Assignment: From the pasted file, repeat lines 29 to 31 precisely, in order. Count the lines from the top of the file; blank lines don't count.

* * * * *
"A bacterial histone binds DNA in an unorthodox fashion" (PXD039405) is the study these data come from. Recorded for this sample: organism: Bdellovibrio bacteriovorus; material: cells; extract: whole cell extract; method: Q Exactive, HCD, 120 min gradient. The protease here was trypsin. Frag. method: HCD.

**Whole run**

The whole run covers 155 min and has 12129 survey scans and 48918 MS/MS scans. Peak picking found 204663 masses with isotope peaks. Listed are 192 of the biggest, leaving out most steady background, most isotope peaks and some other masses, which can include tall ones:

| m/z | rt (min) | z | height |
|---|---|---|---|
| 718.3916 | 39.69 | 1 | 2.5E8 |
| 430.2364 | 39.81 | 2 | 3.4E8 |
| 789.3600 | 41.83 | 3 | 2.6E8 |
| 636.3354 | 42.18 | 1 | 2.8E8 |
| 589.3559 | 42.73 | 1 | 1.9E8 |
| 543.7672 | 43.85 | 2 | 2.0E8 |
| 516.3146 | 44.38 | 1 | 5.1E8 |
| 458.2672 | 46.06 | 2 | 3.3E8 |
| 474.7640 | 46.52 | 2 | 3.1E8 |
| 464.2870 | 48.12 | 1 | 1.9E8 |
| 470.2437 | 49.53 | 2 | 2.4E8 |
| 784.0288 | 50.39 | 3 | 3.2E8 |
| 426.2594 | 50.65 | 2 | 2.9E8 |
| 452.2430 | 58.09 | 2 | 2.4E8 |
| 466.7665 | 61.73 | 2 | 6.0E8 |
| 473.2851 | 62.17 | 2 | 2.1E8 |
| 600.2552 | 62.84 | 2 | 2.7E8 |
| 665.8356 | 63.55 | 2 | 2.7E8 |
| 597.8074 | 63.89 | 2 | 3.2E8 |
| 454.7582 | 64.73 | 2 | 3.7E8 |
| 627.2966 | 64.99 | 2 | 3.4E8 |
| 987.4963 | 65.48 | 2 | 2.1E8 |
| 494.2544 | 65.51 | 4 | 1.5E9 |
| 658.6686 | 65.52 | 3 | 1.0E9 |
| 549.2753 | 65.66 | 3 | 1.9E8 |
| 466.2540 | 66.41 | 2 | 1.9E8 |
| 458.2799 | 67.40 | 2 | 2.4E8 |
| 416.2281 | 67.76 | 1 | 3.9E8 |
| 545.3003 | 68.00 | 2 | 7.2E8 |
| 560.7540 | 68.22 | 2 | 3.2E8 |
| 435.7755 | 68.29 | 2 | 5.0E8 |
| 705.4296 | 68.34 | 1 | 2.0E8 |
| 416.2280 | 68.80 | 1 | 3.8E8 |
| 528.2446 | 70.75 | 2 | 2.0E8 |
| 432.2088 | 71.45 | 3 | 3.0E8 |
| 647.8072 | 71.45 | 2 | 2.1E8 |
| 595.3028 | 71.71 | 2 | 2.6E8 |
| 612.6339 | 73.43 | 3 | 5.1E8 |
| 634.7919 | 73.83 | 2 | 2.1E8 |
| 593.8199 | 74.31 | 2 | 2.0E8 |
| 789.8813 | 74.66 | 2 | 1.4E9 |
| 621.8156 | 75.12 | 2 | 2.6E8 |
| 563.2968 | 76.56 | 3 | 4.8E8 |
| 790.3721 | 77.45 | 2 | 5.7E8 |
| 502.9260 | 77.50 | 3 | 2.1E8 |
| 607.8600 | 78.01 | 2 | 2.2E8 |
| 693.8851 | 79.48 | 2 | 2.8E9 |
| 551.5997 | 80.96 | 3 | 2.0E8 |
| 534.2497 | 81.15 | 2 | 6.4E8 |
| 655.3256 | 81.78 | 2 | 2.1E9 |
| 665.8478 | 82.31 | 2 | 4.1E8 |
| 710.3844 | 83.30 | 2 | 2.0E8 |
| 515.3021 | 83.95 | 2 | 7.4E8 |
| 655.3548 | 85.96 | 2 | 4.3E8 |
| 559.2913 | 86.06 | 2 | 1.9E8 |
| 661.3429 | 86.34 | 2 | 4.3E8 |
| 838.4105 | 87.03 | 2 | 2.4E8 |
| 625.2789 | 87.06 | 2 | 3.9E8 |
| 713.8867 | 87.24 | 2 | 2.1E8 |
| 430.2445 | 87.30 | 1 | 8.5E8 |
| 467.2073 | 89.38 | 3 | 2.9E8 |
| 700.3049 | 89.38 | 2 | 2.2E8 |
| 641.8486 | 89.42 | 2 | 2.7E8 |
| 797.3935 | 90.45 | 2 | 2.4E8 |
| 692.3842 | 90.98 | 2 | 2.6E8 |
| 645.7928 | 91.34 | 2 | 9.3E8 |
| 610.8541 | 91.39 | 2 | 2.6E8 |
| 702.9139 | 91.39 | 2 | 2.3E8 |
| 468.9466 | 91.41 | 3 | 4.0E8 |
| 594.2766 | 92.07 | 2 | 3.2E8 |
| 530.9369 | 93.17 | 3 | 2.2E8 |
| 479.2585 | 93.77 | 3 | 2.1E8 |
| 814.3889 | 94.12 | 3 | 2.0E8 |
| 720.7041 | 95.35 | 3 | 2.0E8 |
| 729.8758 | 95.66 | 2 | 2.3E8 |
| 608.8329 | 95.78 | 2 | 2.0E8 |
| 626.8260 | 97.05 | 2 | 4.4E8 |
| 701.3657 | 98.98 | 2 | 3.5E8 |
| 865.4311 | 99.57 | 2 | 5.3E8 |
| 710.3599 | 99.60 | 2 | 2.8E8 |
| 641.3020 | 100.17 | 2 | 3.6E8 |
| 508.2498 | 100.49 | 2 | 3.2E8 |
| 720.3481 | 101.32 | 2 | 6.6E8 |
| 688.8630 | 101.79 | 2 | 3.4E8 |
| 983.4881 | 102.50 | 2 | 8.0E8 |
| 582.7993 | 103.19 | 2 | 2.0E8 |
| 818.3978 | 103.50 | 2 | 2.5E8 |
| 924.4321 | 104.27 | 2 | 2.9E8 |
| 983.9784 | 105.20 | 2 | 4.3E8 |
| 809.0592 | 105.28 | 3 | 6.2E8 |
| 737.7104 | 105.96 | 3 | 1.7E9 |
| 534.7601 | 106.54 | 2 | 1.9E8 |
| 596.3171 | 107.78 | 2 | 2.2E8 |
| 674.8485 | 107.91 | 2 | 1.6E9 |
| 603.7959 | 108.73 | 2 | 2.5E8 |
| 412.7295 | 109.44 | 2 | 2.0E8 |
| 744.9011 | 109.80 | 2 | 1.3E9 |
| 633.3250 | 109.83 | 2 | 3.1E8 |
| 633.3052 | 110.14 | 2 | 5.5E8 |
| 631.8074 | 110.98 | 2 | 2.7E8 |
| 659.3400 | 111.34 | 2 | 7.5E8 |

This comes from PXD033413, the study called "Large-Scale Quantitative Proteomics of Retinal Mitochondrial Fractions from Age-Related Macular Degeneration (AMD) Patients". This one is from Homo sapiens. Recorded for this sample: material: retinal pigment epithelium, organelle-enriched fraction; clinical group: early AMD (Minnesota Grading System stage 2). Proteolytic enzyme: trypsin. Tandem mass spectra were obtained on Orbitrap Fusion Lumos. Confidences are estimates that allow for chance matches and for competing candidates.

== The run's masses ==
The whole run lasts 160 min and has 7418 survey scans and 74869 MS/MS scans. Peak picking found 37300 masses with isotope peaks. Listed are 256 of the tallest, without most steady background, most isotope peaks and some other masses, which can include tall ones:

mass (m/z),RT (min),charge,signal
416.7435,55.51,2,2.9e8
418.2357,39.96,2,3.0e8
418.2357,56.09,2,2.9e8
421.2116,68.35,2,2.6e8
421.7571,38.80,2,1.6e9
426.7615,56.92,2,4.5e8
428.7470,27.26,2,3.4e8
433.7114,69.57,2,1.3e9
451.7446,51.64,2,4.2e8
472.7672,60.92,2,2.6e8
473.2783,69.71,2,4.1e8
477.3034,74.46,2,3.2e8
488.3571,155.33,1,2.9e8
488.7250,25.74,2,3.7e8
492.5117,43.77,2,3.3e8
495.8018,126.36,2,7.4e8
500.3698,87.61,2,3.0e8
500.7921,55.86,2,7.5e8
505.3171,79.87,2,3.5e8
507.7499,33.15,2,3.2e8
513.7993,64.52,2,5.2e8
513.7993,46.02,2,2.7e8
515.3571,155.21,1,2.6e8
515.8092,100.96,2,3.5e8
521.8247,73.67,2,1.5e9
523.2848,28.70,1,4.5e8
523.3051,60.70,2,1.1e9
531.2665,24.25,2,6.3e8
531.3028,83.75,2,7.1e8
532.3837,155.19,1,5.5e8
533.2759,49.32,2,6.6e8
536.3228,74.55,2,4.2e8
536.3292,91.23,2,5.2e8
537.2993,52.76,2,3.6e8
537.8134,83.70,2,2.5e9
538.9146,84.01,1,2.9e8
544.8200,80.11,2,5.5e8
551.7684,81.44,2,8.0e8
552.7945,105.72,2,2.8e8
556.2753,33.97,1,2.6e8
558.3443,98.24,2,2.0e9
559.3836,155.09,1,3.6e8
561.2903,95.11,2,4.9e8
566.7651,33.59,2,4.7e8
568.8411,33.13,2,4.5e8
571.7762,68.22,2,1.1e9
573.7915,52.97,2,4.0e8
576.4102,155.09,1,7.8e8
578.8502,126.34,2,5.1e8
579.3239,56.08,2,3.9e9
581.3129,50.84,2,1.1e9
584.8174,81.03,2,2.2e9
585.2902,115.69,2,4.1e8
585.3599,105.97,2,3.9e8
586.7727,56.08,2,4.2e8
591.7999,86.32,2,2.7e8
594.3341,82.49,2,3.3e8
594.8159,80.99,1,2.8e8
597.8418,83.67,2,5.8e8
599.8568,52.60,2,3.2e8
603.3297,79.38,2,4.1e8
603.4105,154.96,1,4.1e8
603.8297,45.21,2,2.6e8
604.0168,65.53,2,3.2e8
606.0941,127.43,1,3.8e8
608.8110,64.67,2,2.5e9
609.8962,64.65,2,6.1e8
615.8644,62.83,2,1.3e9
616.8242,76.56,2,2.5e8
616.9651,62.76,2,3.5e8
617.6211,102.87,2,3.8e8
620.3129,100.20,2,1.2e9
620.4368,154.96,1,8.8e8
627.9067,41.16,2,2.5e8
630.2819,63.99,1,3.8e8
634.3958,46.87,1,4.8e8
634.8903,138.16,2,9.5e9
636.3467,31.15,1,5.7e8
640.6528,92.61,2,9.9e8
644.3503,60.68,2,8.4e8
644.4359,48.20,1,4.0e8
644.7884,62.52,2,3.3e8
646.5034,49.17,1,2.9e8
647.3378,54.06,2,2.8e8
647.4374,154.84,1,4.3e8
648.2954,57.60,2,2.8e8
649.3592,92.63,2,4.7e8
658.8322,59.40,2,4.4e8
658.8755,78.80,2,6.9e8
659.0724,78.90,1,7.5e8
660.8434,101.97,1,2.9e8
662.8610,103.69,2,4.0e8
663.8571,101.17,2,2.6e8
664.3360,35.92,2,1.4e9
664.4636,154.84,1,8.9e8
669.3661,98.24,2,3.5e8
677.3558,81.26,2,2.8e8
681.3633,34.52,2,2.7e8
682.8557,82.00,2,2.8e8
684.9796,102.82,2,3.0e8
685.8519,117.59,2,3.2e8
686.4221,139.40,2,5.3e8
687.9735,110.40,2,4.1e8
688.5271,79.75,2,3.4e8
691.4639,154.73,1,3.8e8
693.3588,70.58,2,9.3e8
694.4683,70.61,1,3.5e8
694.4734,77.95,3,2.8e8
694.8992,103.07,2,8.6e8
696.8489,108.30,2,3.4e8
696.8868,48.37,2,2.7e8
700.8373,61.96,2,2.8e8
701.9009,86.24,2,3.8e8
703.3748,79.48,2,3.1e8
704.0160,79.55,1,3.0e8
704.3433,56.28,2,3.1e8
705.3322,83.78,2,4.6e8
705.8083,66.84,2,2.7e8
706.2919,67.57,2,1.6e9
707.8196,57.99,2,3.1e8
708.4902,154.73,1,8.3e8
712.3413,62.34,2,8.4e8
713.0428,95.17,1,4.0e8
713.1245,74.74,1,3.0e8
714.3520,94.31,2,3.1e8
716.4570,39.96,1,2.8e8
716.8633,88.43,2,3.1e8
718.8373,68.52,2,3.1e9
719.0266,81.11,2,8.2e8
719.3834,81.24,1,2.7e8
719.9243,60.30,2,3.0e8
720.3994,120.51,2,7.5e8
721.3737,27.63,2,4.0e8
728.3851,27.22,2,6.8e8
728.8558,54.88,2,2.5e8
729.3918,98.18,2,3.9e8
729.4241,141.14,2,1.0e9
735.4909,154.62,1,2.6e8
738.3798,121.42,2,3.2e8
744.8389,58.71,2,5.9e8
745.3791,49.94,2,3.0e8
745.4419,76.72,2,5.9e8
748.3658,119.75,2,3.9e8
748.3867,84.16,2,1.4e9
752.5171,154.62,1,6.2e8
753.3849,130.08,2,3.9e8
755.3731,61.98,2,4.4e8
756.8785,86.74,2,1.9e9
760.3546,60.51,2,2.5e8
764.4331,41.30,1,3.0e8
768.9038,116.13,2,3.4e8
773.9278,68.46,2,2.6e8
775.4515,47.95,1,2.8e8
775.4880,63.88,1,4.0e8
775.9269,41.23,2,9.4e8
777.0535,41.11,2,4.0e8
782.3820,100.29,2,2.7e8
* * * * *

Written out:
| 658.6686 | 65.52 | 3 | 1.0E9 |
| 549.2753 | 65.66 | 3 | 1.9E8 |
| 466.2540 | 66.41 | 2 | 1.9E8 |